In the world of "Bonnie and Clyde," sex and violence are extensions of the same impulse. Clyde can't get one "gun" to work, so he uses another. Bonnie is as restless as a cat in heat -- but Clyde won't scratch her itch, so she finds other ways of releasing tension. It's a movie that makes us identify with the killers. They're gorgeous and glamorous, but they're also vulnerable. They're Robin Hoods, justifying their crime by stealing from the rich and giving to the poor; but they're also naive in thinking that when they steal money from banks they're not also stealing from the poor rural people who use those banks. Authority figures aren't seen much in the film, but when they are, they're sadistic. Sheriff Hamer is a stony, craggy mass in comparison to the movie-star killers, and C.W. Moss's dad, who's finally the one to turn Bonnie and Clyde in, does what is right morally, but that's overshadowed by the fact that all we see him do is beat C.W. and call him white trash. It's no wonder this half-wit kid ran away with the Barrow gang in the first place. We know there's only one possible ending to the movie, yet by the time it comes, we find ourselves half hoping that Bonnie and Clyde can start over and make the American dream a reality. We've forgotten that they've killed, many times, in cold blood.
The most haunting scene in the film is the one in which Bonnie visits her mother for one last time, and her mom tells her what the audience has known all along but hasn't consciously acknowledged until that point: "You try to live within three miles of me, and you won't live long honey. You best keep runnin'." It's one of the most chilling and effective moments I've ever seen in a movie.
First of all, let me say that I'm appalled by the real life Bonnie and
Clyde. They were two psychopathic thrill killers from Dallas who had a
special hatred for law enforcement officers. I must admit that I do feel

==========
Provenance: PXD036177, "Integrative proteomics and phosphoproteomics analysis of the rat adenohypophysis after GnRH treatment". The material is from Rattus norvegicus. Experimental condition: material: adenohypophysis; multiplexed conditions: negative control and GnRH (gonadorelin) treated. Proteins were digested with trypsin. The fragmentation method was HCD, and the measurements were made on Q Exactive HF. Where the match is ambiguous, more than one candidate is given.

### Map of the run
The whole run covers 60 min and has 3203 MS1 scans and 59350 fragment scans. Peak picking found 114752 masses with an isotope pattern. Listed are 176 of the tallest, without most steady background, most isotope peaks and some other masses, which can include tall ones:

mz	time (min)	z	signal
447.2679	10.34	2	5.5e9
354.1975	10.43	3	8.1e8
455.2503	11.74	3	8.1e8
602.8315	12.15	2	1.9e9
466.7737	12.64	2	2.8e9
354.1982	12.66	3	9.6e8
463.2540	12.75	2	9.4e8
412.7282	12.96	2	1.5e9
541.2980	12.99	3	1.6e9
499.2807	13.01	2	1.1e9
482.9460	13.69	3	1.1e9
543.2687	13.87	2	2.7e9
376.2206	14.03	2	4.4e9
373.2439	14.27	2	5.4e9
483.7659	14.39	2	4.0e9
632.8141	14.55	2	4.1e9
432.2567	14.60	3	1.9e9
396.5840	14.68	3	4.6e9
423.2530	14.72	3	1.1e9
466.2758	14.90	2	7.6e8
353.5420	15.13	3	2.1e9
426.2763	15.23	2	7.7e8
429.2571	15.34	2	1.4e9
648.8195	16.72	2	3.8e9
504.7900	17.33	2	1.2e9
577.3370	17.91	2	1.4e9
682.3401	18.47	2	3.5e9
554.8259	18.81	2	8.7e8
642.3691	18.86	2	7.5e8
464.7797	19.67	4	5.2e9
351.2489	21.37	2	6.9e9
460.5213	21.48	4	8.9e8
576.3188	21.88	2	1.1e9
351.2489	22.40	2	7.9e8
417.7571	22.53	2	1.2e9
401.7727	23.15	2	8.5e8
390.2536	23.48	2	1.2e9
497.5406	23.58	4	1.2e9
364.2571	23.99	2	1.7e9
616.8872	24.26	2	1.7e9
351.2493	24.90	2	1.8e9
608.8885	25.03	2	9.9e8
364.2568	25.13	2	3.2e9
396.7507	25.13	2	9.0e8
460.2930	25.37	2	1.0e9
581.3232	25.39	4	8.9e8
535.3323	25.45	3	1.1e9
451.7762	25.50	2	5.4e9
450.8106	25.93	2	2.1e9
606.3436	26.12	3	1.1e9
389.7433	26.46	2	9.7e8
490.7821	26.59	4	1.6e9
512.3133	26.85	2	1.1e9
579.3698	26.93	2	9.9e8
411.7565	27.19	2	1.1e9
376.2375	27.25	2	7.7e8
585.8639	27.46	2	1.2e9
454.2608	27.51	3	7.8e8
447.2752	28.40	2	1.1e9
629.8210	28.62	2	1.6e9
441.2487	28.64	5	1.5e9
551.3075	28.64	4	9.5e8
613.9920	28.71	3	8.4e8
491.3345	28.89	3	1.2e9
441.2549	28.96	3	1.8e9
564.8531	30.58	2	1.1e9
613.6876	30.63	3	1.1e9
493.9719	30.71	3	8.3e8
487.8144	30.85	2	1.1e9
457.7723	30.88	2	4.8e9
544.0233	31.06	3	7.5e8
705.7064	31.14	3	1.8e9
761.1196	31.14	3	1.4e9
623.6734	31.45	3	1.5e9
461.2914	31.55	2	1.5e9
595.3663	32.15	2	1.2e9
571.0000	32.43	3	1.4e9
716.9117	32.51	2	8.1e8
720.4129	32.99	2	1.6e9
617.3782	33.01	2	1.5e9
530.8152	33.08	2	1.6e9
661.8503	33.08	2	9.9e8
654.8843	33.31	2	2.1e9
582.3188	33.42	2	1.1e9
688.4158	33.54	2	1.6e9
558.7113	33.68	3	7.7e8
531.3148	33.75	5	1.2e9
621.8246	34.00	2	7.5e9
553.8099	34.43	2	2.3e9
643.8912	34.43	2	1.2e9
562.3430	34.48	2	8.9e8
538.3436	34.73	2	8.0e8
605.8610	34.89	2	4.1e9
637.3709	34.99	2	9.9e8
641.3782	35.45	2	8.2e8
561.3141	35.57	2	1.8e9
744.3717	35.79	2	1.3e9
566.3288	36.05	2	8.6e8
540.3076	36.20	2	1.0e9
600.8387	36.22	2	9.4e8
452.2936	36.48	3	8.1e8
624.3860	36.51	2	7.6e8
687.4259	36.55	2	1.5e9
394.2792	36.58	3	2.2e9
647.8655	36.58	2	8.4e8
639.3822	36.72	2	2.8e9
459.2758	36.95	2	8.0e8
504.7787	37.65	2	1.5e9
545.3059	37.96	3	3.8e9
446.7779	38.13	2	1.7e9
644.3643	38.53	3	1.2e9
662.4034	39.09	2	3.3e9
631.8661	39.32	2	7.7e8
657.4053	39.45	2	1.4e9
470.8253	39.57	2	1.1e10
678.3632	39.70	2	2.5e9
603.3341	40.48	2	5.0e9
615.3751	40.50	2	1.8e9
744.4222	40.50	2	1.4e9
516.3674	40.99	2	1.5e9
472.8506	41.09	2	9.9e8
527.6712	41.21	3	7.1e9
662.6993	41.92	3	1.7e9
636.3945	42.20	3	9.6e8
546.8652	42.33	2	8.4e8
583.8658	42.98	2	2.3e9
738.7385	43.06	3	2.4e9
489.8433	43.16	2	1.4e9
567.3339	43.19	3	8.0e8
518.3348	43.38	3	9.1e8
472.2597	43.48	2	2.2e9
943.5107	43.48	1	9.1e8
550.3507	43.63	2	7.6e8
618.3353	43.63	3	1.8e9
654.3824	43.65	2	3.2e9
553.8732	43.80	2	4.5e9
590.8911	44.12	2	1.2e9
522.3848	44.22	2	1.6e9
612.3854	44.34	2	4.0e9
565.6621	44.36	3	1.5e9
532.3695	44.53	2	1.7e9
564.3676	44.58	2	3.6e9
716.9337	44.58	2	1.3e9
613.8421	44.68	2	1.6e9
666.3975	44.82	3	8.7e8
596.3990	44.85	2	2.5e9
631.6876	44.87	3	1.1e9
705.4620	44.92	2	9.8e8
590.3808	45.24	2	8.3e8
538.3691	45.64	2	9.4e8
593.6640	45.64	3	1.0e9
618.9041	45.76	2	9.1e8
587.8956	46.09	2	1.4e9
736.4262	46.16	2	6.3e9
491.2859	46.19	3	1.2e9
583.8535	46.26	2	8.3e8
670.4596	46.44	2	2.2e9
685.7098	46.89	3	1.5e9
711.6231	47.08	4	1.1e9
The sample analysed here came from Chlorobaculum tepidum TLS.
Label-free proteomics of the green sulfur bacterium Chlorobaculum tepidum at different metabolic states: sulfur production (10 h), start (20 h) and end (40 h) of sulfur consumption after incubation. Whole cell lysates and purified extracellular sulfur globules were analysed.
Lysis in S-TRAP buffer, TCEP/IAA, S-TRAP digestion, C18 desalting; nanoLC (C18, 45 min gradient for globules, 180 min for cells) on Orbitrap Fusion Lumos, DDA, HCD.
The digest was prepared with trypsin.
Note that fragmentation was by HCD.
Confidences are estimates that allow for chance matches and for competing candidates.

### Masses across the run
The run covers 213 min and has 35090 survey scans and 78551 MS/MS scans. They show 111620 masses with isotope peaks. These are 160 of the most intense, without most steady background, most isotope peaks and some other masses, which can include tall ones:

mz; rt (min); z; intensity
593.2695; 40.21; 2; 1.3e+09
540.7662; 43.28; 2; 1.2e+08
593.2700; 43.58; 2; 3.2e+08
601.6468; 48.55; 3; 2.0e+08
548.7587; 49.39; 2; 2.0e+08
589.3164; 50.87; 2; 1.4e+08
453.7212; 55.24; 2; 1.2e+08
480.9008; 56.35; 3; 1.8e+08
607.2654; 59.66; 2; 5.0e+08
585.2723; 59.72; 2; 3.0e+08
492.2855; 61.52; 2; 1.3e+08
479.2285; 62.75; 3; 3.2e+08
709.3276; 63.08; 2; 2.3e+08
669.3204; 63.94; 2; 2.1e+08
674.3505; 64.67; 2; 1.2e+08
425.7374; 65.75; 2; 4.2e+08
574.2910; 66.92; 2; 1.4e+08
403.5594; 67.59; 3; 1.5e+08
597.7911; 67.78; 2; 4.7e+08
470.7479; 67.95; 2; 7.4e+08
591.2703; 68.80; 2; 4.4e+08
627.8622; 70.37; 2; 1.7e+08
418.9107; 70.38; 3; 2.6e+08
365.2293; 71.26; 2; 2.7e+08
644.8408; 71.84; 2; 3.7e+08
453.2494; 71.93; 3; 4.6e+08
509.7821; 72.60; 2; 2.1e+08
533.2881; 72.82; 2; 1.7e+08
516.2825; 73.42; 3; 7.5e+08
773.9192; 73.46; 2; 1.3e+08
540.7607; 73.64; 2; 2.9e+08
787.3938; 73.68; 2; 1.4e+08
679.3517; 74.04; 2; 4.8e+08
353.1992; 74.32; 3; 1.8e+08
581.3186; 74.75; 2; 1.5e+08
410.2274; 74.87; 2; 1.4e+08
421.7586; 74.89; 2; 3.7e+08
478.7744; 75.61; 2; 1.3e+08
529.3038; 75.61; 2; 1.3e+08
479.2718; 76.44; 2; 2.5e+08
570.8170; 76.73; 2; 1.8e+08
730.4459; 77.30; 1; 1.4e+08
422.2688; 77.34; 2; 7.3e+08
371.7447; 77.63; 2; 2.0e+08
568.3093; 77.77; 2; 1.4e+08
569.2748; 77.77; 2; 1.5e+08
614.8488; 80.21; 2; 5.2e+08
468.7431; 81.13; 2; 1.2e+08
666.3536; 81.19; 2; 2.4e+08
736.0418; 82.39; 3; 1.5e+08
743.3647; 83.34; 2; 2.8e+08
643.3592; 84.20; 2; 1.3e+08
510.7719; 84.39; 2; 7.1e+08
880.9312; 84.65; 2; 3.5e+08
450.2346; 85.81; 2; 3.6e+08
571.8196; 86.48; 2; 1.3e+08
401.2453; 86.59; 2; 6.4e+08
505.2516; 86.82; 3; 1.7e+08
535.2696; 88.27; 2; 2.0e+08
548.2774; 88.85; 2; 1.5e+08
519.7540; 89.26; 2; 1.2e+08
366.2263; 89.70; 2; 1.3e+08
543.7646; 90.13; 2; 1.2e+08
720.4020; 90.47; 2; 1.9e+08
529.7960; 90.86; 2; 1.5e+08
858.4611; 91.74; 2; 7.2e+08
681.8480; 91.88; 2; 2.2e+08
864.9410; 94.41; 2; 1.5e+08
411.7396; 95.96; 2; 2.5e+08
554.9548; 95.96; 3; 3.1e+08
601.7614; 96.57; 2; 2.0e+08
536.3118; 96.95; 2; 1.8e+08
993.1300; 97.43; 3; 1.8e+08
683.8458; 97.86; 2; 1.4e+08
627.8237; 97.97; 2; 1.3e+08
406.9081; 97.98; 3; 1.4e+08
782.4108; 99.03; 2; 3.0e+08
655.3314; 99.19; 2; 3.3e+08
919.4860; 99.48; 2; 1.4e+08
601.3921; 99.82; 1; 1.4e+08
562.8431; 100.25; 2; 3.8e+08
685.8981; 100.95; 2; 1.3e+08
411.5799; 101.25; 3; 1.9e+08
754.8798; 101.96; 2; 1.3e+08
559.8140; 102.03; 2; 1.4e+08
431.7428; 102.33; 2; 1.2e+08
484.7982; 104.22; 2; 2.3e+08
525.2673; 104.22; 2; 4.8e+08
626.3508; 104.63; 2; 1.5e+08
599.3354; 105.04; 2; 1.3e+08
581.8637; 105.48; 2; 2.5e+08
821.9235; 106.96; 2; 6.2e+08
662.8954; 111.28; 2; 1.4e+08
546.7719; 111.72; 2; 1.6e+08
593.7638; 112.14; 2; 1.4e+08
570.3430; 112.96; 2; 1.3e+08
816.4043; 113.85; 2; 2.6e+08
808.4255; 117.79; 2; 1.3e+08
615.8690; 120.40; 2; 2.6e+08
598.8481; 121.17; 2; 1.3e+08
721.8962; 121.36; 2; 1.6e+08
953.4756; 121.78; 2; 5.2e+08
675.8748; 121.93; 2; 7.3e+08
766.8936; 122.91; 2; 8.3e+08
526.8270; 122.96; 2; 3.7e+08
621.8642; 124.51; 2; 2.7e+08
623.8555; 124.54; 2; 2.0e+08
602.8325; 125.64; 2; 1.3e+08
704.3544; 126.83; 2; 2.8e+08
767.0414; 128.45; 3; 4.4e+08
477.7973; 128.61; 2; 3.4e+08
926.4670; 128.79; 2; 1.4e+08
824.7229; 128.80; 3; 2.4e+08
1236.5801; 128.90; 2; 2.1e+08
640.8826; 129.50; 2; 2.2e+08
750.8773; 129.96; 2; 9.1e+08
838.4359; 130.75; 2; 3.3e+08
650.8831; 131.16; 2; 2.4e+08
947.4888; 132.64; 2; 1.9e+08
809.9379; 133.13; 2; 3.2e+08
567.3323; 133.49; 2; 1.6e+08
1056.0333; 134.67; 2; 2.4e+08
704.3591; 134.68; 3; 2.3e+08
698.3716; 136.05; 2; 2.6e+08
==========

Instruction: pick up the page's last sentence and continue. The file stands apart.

sorry for the way they were killed, but like the old axiom goes, "If you
live by the sword, you die by the sword."
That said, the movie "Bonnie and Clyde" was a groundbreaking film. It was the first time that we the audience were allowed inside the killers minds, and could see what made them tick. This is perhaps the first film that takes a somewhat objective look at crime; we the audience don't have "FBI Seal of Approval" morality shoved down our throats, but we still can tell by the actions of the characters that they are evil, whether they know it or not.
The story is of two Texas young adults who, bored with their lives and the prospects of going nowhere in the world, decide to live out their dreams of stardom by going on a crime spree. They fancy themselves a sort of "Romeo and Juliet" couple, and think of their robberies as harmless fun. They start out small by knocking over grocery stores and gas stations, but soon graduate to banks when they need more money to accommodate their lifestyle. Soon they have a simple minded gas clerk named C.W. and Clyde's brother and wife in the gang, and the duo goes down into history.
Then the fun and games are over. With law enforcement officials now looking for Bonnie and Clyde, they become targets of bounty hunters, unethical cops and other greedy persons who wish to make a name for themselves, and they lose a part of their childish innocence as the escalation of their crimes makes them become more and more violent. When death finally comes for Bonnie and Clyde, it comes with a vengeance.
Warren Beatty and Faye Dunaway have never been better. Beatty, who plays Clyde Barrow as an impotent, ne'er do well country boy who seems to be sowing his wild oats, is in top form. He makes Clyde likable, with a goofy smile perpetually pasted on his face, even when sticking up a bank with two guns in his hands. Dunaway is the ultimate femme fatale as Bonnie Parker, a sweet natured Southern belle who likes the feel of a .38 in her hands as she politely asks for all the money. It's absurd, it's unrealistic, but hey, it's Hollywood. And the film works.
But most importantly, Bonnie and Clyde are in love. It's a kind of love that only few films afterward have been able to equal. There is a genuine feeling of giddy romance between the two no matter what the scene, be it a bank robbery or family get-together away from the reaches of society.
Arthur Penn was obviously a man on a mission when he directed this film. You could sense with every frame that he knew of the importance of this movie; a cinematic masterpiece that dares to make its audience evoke pathos for what would have been banned just a few years earlier.
The finale is still to this day a triumph of audience manipulation. The two bandits, finally captured and unable to escape, are dealt with in a fashion that will haunt you days after viewing. It's sad, it's disgusting, but it brings closure to the lives of two individuals whose works and existence could not be tolerated by the powers that be.